Your overall workload consists of class contact hours, independent learning, and assessment activity, The following information gives an indication of how much time you will need to allocate to different activities at each level of the course.

 

Academic support

Our Academic Support Team provides help in the following areas:

  • study skills (including reading, note-taking and presentation skills)
  • written English (including punctuation and grammatical accuracy)
  • academic writing (including how to reference)
  • research skills (in conjunction with the library)
  • critical thinking and understanding arguments
  • revision, assessment and examination skills (including time management).

Our Student Support Services help students with additional needs resulting from disabilities such as sensory impairment or learning difficulties such as dyslexia. 

 

Teaching staff

You will be taught by an experienced teaching team whose expertise and knowledge are closely matched to the content of the modules on the course. The team includes senior academics, professional practitioners with industry experience, demonstrators and technical officers.

Course costs and financial support

Fees: For the academic year 2019-20 the tuition fees for this course are:

  • UK/EU students: Full-time £6,165, part-time £3,085

The following course-related costs are included in the fees:

  • annual printing allowance
  • BTEC registration fee

The following course-related costs are not included in the fees:

  • additional printing over and above the annual allowance
  • the cost of books and equipment that you might wish to purchase.

 

Inflation linked tuition fee rises: The College may decide to increase tuition fees year on year at a reasonable rate in line with inflation. Any increases would not exceed the Office for Budget Responsibility’s forecast for RPI-­‐X (the retail price index, excluding mortgage interest payments). This intention will be clearly advertised on the College’s promotional material.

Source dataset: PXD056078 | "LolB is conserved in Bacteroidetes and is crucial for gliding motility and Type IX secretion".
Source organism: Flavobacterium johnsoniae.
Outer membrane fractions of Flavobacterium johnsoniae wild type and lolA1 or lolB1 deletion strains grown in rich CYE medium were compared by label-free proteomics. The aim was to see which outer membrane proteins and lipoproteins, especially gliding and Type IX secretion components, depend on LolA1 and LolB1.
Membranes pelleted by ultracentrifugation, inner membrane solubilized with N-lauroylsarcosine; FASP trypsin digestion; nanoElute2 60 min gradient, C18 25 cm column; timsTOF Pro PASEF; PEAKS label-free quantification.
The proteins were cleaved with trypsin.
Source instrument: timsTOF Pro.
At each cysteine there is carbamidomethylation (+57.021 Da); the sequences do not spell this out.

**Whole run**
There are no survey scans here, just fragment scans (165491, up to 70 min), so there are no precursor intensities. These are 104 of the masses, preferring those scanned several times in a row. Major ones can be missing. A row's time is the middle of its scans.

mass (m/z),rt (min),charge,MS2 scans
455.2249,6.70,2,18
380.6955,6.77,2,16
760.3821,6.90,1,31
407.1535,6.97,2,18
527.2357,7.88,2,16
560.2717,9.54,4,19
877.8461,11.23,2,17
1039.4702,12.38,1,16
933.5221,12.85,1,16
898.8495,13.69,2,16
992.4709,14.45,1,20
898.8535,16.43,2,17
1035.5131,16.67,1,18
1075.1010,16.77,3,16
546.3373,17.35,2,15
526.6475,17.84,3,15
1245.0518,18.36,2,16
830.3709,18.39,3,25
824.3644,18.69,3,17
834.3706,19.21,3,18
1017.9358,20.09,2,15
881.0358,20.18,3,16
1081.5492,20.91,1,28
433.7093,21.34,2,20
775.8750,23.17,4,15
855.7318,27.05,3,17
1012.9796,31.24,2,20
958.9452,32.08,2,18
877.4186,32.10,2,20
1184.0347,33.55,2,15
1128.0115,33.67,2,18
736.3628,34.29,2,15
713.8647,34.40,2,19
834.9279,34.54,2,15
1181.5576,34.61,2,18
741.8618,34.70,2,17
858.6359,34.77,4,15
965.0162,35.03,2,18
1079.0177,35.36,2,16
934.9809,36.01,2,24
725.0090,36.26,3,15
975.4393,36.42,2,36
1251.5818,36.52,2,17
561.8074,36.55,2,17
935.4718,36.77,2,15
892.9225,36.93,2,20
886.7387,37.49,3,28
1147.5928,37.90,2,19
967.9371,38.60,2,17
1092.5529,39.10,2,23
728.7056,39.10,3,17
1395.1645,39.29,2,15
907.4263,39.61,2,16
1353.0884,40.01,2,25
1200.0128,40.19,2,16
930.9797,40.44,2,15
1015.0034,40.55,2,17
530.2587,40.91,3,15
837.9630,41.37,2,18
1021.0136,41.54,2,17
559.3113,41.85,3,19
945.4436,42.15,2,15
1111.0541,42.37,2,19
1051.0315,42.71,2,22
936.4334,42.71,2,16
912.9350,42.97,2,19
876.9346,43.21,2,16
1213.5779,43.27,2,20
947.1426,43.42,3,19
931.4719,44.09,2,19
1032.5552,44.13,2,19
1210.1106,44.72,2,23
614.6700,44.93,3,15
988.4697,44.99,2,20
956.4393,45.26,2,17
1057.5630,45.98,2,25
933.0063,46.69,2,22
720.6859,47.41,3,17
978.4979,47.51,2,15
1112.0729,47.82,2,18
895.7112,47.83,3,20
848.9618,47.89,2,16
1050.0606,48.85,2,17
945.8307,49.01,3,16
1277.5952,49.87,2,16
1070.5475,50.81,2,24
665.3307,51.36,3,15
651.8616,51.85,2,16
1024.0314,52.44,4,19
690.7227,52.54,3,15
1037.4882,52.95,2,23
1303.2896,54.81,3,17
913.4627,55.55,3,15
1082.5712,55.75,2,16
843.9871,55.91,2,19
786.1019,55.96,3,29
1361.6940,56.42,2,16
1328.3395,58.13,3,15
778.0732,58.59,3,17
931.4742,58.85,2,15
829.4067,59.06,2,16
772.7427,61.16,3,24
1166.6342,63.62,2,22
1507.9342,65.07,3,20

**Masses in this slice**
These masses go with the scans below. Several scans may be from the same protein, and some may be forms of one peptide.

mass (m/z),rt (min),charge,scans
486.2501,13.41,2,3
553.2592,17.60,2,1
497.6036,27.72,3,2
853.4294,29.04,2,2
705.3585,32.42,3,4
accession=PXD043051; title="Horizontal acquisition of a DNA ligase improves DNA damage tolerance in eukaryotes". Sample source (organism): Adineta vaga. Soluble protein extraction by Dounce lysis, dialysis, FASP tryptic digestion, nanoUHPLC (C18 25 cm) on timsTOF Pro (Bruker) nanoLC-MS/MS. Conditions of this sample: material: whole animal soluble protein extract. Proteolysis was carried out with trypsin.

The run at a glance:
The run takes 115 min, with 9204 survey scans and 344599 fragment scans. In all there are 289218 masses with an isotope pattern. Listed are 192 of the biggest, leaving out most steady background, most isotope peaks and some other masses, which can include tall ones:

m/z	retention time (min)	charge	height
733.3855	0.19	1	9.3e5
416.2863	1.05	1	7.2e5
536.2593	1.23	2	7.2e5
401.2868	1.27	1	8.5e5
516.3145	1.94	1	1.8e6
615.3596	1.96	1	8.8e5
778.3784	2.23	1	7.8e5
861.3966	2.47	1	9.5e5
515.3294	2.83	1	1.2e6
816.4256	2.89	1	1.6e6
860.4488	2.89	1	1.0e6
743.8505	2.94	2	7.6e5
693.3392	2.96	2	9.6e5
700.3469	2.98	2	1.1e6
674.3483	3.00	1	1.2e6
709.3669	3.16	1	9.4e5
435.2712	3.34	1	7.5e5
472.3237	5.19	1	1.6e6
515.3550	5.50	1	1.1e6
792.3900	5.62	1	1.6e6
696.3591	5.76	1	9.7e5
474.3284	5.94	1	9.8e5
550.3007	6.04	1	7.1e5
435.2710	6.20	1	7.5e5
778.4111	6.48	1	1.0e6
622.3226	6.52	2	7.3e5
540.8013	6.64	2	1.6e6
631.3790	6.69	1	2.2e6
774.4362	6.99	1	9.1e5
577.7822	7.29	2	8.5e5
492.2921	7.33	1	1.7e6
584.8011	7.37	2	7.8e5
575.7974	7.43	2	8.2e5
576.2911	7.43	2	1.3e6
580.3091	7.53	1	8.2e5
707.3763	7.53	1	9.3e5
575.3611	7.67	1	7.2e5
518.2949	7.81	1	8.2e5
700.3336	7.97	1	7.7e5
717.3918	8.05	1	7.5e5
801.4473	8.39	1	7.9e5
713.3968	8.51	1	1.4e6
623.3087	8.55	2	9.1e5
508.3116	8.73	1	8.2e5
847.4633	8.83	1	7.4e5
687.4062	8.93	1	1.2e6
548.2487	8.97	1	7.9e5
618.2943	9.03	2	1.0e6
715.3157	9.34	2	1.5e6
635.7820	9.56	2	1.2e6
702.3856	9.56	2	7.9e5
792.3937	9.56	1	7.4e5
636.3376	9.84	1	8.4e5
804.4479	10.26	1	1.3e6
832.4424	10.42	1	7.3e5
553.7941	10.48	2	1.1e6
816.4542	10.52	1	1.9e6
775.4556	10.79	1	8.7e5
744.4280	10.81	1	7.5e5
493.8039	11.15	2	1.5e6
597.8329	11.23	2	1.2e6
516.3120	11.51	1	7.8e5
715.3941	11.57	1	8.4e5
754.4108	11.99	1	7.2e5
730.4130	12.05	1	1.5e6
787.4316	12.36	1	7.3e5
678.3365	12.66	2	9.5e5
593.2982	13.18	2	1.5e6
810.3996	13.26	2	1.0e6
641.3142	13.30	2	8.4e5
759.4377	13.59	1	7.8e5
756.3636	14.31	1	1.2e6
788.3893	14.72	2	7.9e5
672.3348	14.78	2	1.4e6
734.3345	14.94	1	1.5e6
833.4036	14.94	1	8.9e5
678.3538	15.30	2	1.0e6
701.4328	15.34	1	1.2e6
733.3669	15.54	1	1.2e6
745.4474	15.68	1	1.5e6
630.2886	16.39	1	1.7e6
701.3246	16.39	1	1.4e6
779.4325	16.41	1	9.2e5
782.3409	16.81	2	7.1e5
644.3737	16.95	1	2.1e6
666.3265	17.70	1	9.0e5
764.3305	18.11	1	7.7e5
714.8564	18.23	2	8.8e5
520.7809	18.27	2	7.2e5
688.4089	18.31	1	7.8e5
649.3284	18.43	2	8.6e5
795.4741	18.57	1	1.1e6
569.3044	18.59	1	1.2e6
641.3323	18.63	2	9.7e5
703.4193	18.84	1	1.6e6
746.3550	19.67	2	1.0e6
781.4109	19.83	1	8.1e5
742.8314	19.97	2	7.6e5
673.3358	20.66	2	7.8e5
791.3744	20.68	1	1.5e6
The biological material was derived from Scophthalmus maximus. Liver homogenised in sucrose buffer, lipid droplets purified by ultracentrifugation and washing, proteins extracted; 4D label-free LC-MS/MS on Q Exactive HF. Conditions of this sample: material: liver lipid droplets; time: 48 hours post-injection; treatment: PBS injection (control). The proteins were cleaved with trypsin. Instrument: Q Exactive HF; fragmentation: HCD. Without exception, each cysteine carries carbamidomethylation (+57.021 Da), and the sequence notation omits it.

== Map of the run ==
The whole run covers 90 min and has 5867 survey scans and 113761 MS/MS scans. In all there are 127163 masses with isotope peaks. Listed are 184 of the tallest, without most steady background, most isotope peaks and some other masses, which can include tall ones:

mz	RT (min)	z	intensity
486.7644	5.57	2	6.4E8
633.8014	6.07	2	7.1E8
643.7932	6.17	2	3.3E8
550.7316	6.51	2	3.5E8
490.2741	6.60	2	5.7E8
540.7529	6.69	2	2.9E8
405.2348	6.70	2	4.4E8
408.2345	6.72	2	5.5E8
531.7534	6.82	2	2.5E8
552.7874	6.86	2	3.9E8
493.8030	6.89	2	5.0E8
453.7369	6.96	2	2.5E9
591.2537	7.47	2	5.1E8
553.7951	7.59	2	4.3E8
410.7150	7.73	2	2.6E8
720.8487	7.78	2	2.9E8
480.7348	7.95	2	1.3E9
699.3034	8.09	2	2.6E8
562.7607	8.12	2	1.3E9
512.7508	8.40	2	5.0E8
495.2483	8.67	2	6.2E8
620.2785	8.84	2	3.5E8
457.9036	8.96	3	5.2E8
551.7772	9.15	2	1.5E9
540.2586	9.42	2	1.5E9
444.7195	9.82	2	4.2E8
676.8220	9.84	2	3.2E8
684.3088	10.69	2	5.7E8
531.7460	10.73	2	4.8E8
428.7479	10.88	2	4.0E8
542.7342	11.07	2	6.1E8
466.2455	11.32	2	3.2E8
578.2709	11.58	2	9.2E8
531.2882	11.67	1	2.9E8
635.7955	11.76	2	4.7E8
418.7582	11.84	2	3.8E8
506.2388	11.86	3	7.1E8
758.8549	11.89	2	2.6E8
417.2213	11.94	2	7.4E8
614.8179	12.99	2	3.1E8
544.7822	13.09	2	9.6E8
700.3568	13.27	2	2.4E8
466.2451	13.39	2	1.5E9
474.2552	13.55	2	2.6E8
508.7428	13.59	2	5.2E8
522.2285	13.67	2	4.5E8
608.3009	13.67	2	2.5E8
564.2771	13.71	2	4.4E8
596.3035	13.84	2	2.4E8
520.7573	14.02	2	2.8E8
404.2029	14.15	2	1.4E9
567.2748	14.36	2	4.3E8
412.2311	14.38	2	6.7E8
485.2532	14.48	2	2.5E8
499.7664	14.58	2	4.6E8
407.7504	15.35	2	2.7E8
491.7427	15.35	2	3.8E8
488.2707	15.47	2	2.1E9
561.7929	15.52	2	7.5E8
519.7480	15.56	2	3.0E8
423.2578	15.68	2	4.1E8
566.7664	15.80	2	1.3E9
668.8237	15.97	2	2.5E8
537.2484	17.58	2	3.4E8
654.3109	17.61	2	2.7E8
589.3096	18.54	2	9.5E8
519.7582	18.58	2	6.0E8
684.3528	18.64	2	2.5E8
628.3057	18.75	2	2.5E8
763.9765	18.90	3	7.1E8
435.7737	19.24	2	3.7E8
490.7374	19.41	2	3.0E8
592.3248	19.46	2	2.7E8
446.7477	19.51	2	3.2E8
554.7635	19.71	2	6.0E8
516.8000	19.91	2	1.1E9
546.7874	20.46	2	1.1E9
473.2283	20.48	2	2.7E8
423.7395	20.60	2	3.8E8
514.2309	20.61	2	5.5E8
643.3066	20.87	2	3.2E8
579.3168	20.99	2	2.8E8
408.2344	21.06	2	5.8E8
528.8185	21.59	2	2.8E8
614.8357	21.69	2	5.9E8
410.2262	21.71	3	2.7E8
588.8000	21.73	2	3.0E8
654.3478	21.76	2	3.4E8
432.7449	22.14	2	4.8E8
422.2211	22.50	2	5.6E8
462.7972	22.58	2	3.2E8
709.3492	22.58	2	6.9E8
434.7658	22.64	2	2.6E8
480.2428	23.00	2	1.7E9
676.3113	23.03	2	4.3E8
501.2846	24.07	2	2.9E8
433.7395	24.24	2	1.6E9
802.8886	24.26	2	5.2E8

The following course-related costs are included in the fees:

  • annual printing allowance

The following course-related costs are not included in the fees:

  • additional printing over and above the annual allowance
  • the cost of books that you might wish to purchase.

 

Accommodation and living costs are not included in the fees: This information can be obtained from our Accommodation page.

 

Sources of financial support: You may be eligible to apply for additional support. Details can be obtained from our Money to Study page.

 

Bursaries, scholarships and prizes: The College also provides a number of scholarships and prizes for undergraduate students, for which you may be eligible to apply. Some of these are available to students on any course, and some have specific conditions. You can check your eligibility for these types of financial support, along with their value and application deadlines, at our Scholarships, Bursaries and Prizes page.

Careers and progression

Students who successfully complete this qualification may wish to progress to a Higher National Diploma in Computing, an undergraduate degree or employment in Network Engineering, Software Engineering, or the Data Analytics or Security industries.